So it could be argued that BW doesn’t exist to look after boaters’ interests. It can be said instead that it has been granted authority over boaters’ use of the waterways in order to look after the waterways themselves. While BW may not regard boaters as a nuisance as such, it could be said that they have a perfect right to deal with boaters who they believe are acting like a nuisance. If this is the case, then they don’t need the consent of boaters. They have all the authority they need (to remove boaters that don’t abide by the rules) and justification in the various Acts of Parliament that have given them the duty to care for the waterways.

        What is missing is an equivalent organisation and infrastructure to represent the boaters.

        • The Fox MonsterID Icon The Fox says:

          My use of the word ‘consent’ was in the pragmatic sense, ie BW do not have the resources to deal with all those boaters they regard as a nuisance. And the legal infrastructure they have cannot cope with the numbers involved.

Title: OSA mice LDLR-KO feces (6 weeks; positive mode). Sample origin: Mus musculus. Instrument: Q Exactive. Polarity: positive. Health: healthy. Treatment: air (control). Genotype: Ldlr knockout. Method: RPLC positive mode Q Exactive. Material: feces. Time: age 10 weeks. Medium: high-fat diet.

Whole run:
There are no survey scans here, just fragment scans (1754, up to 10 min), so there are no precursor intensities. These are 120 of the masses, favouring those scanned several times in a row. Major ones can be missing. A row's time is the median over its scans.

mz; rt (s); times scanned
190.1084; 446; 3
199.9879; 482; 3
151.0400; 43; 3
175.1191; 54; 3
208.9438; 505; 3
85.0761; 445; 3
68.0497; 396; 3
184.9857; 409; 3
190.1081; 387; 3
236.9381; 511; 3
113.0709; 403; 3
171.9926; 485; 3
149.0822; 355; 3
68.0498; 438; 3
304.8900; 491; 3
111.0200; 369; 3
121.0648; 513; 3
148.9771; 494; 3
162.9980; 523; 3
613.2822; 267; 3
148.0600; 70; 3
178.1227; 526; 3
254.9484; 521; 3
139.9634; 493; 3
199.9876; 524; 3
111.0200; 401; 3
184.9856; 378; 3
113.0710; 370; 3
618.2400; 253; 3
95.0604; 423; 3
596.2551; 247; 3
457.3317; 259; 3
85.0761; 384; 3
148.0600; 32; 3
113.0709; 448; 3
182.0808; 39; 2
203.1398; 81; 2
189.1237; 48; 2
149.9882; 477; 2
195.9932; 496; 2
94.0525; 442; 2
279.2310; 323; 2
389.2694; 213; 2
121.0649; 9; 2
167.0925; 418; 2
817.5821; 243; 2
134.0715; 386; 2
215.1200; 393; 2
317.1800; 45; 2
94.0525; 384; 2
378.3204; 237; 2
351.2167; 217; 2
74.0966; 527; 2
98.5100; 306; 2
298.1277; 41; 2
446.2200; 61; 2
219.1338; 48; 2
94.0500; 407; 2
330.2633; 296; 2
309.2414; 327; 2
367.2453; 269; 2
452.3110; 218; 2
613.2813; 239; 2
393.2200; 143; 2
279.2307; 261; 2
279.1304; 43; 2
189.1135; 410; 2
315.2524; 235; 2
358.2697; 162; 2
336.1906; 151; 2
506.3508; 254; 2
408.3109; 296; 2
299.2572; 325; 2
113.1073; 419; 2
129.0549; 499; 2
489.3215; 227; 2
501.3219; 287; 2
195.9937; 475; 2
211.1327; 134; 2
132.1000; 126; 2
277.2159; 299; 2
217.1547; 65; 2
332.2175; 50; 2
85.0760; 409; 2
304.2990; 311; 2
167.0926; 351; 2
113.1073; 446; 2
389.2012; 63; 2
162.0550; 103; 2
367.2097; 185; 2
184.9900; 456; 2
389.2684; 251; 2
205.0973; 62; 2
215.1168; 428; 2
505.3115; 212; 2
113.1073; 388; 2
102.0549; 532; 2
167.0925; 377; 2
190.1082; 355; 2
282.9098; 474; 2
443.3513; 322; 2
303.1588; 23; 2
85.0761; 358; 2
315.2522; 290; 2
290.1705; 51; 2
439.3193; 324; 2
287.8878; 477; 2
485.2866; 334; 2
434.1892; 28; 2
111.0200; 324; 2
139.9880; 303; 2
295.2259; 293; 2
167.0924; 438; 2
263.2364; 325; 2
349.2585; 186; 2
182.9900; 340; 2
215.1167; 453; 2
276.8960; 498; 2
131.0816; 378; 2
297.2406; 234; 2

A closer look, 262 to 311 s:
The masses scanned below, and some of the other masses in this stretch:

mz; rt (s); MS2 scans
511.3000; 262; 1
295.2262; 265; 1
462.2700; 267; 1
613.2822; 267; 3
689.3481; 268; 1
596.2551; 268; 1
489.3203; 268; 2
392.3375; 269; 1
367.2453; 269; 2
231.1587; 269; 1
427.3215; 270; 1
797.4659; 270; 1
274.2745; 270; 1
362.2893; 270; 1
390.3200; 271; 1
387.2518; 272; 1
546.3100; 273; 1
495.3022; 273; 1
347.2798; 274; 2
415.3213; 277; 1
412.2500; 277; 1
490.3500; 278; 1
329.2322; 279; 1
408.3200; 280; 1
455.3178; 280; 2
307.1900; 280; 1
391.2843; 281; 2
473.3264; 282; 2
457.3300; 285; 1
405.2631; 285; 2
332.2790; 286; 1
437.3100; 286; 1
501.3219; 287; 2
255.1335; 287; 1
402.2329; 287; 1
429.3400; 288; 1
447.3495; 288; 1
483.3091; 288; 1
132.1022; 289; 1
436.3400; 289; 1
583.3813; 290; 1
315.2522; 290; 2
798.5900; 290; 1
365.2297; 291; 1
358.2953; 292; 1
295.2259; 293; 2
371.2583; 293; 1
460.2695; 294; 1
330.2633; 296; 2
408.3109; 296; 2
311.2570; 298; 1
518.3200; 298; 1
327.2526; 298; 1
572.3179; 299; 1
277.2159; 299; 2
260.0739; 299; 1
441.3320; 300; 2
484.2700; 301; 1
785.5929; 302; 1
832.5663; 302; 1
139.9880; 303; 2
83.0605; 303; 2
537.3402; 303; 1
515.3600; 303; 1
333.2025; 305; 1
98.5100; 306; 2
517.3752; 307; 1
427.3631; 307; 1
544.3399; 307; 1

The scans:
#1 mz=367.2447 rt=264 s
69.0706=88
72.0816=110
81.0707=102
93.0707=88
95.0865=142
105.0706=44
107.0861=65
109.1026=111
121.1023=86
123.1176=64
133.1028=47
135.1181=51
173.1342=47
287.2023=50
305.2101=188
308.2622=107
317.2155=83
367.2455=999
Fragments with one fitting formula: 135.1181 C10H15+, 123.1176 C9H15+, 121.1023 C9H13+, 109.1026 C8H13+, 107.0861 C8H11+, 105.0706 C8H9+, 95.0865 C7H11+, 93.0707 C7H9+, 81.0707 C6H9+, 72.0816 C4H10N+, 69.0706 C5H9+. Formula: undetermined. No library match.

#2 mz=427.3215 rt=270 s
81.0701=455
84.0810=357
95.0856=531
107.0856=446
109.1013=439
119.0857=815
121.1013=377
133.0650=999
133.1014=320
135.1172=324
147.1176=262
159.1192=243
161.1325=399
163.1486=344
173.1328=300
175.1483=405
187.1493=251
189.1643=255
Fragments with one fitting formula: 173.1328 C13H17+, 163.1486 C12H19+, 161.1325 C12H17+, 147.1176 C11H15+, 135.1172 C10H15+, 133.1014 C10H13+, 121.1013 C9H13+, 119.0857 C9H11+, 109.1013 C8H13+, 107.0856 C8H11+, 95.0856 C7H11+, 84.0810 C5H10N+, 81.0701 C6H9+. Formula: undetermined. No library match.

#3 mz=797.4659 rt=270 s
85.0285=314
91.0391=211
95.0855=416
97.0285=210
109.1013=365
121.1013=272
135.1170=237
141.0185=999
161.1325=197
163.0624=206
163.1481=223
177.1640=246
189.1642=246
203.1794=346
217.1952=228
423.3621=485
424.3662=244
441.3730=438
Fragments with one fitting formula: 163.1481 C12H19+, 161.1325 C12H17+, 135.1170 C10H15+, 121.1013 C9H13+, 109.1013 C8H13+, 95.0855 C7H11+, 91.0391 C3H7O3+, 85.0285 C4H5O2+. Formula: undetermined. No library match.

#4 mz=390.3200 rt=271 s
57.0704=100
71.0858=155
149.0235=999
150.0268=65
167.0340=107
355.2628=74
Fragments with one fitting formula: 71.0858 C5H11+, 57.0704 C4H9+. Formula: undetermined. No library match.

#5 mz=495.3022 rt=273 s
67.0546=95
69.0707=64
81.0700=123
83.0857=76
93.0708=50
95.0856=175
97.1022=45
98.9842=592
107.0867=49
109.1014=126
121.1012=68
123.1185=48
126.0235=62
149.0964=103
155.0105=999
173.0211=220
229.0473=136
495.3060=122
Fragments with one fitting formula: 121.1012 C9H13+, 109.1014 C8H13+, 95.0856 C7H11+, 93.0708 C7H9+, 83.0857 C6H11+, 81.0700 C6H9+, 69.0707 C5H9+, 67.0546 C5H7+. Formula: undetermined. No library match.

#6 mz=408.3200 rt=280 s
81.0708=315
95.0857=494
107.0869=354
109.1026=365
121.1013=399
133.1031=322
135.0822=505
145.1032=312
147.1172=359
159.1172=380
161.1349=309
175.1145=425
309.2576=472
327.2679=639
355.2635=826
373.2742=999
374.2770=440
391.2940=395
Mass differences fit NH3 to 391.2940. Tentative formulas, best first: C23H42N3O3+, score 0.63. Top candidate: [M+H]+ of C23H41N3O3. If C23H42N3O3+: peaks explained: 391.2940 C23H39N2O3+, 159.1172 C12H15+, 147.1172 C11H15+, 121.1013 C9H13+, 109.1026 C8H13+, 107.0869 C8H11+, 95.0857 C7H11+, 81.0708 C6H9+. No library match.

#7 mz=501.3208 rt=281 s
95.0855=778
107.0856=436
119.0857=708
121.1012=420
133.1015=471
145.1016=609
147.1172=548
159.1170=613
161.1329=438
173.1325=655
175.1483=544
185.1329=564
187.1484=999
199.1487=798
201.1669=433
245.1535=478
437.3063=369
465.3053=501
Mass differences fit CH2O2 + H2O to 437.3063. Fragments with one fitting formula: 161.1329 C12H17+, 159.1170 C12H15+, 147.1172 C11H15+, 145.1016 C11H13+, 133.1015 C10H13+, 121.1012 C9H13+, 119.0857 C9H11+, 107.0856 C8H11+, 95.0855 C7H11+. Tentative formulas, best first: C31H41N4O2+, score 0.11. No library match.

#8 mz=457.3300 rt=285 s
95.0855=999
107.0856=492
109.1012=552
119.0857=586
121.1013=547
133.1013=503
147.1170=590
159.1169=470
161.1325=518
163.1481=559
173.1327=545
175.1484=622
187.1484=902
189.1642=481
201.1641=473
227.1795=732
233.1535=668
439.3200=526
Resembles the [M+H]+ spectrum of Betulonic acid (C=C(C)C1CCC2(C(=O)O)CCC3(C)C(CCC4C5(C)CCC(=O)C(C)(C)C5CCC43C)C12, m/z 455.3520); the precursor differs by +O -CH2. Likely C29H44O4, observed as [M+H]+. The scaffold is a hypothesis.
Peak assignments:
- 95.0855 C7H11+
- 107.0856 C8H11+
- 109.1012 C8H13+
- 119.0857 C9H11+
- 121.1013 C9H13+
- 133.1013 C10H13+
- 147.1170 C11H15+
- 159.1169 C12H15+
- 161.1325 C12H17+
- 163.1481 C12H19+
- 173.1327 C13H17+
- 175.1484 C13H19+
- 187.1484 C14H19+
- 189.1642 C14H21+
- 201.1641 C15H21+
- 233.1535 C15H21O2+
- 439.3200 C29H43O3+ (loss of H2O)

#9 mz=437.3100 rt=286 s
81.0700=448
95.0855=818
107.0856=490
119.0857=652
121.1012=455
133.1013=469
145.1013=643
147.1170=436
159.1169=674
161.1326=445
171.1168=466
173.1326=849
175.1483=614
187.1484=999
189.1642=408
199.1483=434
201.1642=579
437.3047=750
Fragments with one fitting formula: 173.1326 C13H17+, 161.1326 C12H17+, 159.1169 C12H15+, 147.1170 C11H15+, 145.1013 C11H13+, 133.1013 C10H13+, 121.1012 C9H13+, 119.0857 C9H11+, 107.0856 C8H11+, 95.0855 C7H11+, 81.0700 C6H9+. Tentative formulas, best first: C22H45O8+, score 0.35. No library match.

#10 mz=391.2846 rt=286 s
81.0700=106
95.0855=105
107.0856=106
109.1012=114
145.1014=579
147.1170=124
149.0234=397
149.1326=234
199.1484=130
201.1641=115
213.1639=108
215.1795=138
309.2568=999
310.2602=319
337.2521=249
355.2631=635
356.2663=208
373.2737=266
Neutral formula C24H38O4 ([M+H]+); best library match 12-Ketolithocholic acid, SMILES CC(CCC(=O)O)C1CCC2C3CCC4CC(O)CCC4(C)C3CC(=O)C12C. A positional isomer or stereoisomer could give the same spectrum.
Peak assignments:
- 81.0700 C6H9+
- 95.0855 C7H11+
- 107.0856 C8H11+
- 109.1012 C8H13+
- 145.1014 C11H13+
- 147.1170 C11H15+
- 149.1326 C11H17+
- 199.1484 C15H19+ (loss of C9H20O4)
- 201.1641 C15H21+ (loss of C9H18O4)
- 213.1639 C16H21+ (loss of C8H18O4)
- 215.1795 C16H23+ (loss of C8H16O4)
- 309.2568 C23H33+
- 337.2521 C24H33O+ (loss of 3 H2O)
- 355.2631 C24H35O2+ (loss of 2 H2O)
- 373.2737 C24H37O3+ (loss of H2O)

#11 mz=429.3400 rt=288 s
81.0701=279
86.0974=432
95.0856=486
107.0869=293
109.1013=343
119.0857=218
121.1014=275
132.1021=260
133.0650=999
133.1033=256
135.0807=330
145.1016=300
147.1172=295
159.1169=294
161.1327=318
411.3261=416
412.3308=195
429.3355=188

Also the powers granted to them (to remedy defaults of Section 17 (3) exist in Section 17 (4) and they do not seem to be used ever. It could be said that one of Paul’s mistakes was to fight on his (political) interpretation of the law when his best chance was to challenge the process instead.

  2. Panda MonsterID Icon Panda says:

    There is also a very good article by Allan Richards on Narrowboatworld entitled ‘Breakthrough for NABO’

    http://www.narrowboatworld.com/index.php/leatest/3051-breakthrough-for-nabo

  3. paul biddy MonsterID Icon paul biddy says:

    Interesting. Bw, as a public authority, are not above the law but a servant of and subordinate to it. Bw are certainly not empowered to judge or interpret law – this is the job of a judge not a public servant. Yes the judgment states bona fide is good intent but does this definition really help in future management…? My ‘misconduct’ was to navigate my boat every 14 days or longer while also maintaining my home and work and as a result of my own evidence, the judgment ruled adversely. Was my navigation therefore made in ‘bad faith’ or in simple ignorance of the meaning of a law never properly defined? Yes the ruling questions a need to continuously cruise, but it certainly does not state that those who do CC may also fail to bfn. All uncertain and appealable – although no appeal is planned and I remain vulnerable. The ruling does not threaten to make homeless anyone else – just me.